“… do not exasperate your children;
instead, bring them up in the training and instruction of the Lord.”
~ Ephesians 6:4
I have a love/hate relationship with cell phones.
I’m thankful for the many conveniences they afford, but I despise the potential temptations, distractions and dangers associated with them, especially as they pertain to children.
In conversation with parents…involved parents…I’ve been alarmed to discover their naïveté.
Smart parenting demands intention; it’s all too easy for parents to frustrate children with “Because I said so” even when sometimes that IS the answer! Because I’ve seen one too many heads in the sand, would you allow me to to be a Titus 2 (ahem) “older woman” for you, to offer a few practices and safeguards to consider if you’ve made the decision to allow your children to have a cell phone? Let’s agree up front this choice is debatable, but rather than argue the benefit of either side, my intent is to offer advice for those who plan to (or already) allow their children cell phone use.
There’s no magical age a child is ready to assume this privilege, but take into consideration his levels of maturity and responsibility, and your need to communicate when apart. Having a cell phone is a privilege not a right, and although your child will at times guilt you into believing “everyone else has one,” they don’t.
Mama D’s recommendation: The older, the better. Ours bought theirs the summer before their freshman year in high school. Which reminds me, it’s good for them to work for the privilege; when they have a financial stake in it, you’ll see a difference.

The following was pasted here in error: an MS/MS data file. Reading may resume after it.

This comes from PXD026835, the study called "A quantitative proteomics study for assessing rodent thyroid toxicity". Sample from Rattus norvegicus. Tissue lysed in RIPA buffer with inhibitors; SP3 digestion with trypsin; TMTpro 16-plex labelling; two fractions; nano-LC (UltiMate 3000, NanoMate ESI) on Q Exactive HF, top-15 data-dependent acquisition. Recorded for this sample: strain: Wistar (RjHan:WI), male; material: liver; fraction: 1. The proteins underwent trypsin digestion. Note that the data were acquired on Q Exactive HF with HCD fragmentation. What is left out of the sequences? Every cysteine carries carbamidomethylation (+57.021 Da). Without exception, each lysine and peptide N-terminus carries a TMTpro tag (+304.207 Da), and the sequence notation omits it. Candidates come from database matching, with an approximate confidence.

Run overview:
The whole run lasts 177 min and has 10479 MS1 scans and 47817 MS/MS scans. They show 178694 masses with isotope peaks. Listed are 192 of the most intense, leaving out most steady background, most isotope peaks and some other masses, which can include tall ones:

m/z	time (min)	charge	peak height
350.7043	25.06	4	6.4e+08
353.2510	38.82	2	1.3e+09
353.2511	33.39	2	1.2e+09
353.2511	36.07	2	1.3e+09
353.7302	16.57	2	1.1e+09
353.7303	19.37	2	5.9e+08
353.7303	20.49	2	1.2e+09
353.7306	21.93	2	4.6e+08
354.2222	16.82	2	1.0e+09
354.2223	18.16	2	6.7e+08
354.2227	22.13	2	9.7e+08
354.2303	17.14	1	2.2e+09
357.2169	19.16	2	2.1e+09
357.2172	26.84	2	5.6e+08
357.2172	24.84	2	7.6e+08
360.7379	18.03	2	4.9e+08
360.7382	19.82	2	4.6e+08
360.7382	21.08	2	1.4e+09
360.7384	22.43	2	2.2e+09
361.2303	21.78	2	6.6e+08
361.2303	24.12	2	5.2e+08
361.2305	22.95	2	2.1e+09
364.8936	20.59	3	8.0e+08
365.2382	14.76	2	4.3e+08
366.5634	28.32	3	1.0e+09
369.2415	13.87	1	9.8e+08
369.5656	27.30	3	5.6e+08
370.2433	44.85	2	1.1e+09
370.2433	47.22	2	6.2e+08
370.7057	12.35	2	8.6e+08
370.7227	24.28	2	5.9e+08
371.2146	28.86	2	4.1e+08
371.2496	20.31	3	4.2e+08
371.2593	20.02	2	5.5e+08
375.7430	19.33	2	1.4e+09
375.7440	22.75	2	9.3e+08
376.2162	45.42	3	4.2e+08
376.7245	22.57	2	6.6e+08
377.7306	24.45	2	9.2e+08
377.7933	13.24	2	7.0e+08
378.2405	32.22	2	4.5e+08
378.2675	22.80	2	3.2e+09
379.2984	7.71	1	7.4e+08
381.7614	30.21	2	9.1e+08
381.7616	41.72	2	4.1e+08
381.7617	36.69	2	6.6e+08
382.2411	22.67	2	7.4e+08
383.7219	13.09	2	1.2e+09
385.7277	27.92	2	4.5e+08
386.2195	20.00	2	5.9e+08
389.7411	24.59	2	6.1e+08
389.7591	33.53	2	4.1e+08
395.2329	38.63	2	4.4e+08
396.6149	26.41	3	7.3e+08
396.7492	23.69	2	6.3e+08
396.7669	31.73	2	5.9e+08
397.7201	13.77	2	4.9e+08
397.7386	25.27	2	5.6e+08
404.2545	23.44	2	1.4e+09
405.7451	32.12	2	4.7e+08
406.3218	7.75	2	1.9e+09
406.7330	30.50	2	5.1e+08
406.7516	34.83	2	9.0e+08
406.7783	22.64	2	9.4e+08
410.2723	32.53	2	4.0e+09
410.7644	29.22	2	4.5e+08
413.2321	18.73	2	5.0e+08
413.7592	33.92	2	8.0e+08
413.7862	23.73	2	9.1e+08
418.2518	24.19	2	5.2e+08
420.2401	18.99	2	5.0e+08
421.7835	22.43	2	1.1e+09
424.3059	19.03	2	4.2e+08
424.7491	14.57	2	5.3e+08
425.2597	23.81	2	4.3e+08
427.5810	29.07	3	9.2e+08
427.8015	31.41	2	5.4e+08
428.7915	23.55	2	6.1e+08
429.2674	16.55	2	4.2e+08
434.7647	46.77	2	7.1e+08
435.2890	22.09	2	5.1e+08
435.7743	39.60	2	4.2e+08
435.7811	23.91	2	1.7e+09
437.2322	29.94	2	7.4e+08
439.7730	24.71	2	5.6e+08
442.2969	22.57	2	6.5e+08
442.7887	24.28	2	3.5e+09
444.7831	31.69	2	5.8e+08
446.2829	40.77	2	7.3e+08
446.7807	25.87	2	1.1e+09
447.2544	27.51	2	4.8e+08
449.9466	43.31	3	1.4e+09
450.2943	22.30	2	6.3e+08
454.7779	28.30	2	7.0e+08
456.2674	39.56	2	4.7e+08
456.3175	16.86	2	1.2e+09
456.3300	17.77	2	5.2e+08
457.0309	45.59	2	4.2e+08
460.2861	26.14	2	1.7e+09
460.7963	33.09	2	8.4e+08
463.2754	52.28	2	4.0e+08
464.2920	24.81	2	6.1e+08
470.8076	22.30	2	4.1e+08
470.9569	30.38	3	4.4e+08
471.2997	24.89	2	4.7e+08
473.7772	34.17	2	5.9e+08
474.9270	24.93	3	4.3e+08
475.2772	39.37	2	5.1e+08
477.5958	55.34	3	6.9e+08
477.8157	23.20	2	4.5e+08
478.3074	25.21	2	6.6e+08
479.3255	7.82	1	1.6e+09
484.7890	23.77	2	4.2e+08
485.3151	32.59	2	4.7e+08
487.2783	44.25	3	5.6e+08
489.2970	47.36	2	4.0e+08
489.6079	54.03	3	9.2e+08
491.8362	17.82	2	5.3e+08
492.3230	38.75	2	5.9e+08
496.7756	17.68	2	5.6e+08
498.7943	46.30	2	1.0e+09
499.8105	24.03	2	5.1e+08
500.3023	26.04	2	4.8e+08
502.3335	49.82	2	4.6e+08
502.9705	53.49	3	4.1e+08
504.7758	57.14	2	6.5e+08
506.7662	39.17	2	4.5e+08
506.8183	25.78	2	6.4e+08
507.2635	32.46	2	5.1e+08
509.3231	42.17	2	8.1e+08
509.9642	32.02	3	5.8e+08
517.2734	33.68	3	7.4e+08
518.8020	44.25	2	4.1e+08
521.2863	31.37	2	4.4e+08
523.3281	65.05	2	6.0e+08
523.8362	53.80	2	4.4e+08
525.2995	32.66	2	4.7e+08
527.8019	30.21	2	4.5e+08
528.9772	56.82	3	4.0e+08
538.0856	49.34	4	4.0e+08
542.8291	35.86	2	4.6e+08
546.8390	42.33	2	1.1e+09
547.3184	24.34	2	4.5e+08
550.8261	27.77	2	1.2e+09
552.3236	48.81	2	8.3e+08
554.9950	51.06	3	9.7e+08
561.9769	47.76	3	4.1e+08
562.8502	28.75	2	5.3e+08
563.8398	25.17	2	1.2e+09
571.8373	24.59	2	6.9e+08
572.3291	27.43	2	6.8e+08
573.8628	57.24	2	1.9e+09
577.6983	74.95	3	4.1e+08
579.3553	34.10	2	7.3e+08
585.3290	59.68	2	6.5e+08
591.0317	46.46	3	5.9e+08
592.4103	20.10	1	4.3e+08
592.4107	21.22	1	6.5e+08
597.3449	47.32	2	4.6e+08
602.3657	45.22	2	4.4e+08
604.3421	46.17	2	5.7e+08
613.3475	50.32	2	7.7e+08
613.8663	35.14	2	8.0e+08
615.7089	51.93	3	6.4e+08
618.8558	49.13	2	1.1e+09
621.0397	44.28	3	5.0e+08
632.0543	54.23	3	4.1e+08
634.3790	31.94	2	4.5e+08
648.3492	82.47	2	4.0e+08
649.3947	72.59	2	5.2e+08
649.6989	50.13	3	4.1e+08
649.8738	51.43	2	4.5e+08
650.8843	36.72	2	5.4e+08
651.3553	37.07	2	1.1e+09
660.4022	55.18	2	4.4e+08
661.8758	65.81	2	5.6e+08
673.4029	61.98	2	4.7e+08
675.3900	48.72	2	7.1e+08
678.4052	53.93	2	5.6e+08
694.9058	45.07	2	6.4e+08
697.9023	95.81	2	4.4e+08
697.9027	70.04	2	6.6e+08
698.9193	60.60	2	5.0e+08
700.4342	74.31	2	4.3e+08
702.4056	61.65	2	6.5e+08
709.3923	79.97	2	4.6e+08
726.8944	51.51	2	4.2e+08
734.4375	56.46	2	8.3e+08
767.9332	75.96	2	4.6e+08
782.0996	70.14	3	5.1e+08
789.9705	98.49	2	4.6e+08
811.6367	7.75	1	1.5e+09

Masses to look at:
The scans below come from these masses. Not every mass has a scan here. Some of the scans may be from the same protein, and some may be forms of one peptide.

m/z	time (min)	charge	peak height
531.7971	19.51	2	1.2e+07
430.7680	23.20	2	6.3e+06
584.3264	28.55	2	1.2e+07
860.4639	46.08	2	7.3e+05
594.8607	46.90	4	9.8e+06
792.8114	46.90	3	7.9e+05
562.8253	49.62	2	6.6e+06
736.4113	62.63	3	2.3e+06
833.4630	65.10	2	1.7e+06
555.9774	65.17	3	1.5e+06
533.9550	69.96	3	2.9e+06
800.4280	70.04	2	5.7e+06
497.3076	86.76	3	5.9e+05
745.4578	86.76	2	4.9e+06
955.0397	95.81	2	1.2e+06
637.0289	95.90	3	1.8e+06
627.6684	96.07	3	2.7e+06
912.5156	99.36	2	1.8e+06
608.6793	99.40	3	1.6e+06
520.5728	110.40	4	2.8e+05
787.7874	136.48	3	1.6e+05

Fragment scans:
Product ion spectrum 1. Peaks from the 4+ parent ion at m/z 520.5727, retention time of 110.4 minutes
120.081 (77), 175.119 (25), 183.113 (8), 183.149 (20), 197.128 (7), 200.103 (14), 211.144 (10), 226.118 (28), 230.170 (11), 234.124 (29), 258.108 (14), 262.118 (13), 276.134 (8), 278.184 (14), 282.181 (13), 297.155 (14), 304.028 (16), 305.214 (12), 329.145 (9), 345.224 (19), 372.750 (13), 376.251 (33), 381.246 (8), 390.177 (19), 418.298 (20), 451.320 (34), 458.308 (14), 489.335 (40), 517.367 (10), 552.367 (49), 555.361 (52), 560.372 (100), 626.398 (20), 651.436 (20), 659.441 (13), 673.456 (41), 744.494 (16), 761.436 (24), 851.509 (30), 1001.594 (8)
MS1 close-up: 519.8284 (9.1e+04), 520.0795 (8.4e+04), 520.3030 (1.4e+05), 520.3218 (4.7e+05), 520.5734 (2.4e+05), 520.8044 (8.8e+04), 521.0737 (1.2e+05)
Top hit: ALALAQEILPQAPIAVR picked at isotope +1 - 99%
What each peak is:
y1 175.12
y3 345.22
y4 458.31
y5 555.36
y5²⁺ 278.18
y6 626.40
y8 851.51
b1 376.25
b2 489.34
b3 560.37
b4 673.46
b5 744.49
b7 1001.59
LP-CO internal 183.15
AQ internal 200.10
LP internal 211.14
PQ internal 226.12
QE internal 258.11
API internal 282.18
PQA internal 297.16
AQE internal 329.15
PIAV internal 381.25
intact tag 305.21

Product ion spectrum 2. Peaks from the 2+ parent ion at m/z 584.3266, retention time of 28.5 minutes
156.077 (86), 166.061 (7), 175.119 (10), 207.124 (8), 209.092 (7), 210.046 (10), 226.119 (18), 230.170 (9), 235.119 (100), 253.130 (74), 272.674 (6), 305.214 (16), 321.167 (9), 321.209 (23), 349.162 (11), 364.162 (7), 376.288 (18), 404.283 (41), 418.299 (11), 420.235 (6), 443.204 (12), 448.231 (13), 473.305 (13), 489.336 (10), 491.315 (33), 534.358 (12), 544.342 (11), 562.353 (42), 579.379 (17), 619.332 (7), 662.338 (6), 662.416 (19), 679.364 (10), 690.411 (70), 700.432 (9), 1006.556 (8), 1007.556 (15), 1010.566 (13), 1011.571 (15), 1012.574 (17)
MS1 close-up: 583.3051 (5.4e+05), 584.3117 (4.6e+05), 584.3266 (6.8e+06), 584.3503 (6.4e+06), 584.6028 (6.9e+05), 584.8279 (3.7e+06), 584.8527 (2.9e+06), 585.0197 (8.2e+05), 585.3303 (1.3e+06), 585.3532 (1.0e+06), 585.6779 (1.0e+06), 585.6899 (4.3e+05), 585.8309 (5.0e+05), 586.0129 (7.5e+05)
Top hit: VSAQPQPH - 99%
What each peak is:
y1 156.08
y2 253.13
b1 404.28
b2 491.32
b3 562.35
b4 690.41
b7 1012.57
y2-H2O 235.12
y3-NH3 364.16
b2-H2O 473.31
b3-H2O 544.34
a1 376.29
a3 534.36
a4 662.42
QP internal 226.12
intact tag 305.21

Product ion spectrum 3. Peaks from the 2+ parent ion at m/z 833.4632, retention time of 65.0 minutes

Set boundaries and expectations prior to purchase
It is much easier and better to begin with strict standards rather than trying to scrape that toothpaste back into the tube. For instance, require them to hand over their phone at bedtime; read their texts frequently and do not allow them to delete until you do; talk to friends with older children and solicit their suggestions.
Mama D’s recommendation: Cell phone use is a no-no when in face-to-face conversation and around the dinner table, and if we find out they’re texting and driving? They lose driving and cell phone privileges!
Porn in the palm of your hand
I am absolutely, positively against smart phones and picture messaging. I cannot stress this enough: even the best of kids, the ones you’d never suspect–YOUR CHILDREN–are capable of beginning a pornography addiction or sending or receiving nude images with a mobile phone. The consequences are devastating and even could land you in prison.
A wonderful, Christian friend shared her son’s story through tears; he admitted his addiction that began with a hand-held game, that then continued with his phone. After my own son was offered topless pictures from a girl two years older than him, we canceled picture texting (sending and receiving) for all of our children’s phones. While they initially protested, they understood our decision and accepted it (which goes back to them understanding cell phone use is a privilege not entitlement). They’re still able to take phone pictures, just not send or receive them.
“Train up a child in the way he should go,
even when he is old he will not depart from it.”
~ Proverbs 22:6
As a mom to three teenagers, I’ve found it better to say “yes” to them when possible and to avoid imposing hyper-strict boundaries. They’re more inclined to respect the “noes” when that’s the answer because they’ve learned we’re balanced and reasonable. In a culture and age when the internet proliferates much of life, smart parenting demands that we remain Christ-focused, diligent, consistent, informed and aware…and to realize Christian kids are just as susceptible to temptation as those outside the faith.
To give a child a cell phone with internet access and without instruction is tantamount to handing over a loaded weapon.
Your thoughts? Am I being overly dramatic? What suggestions would you offer to parents? Do you have experience that illustrates my perspective?
By PENSIEVE author Robin Dance, who would love to hug you in person & isn’t always this insistent :).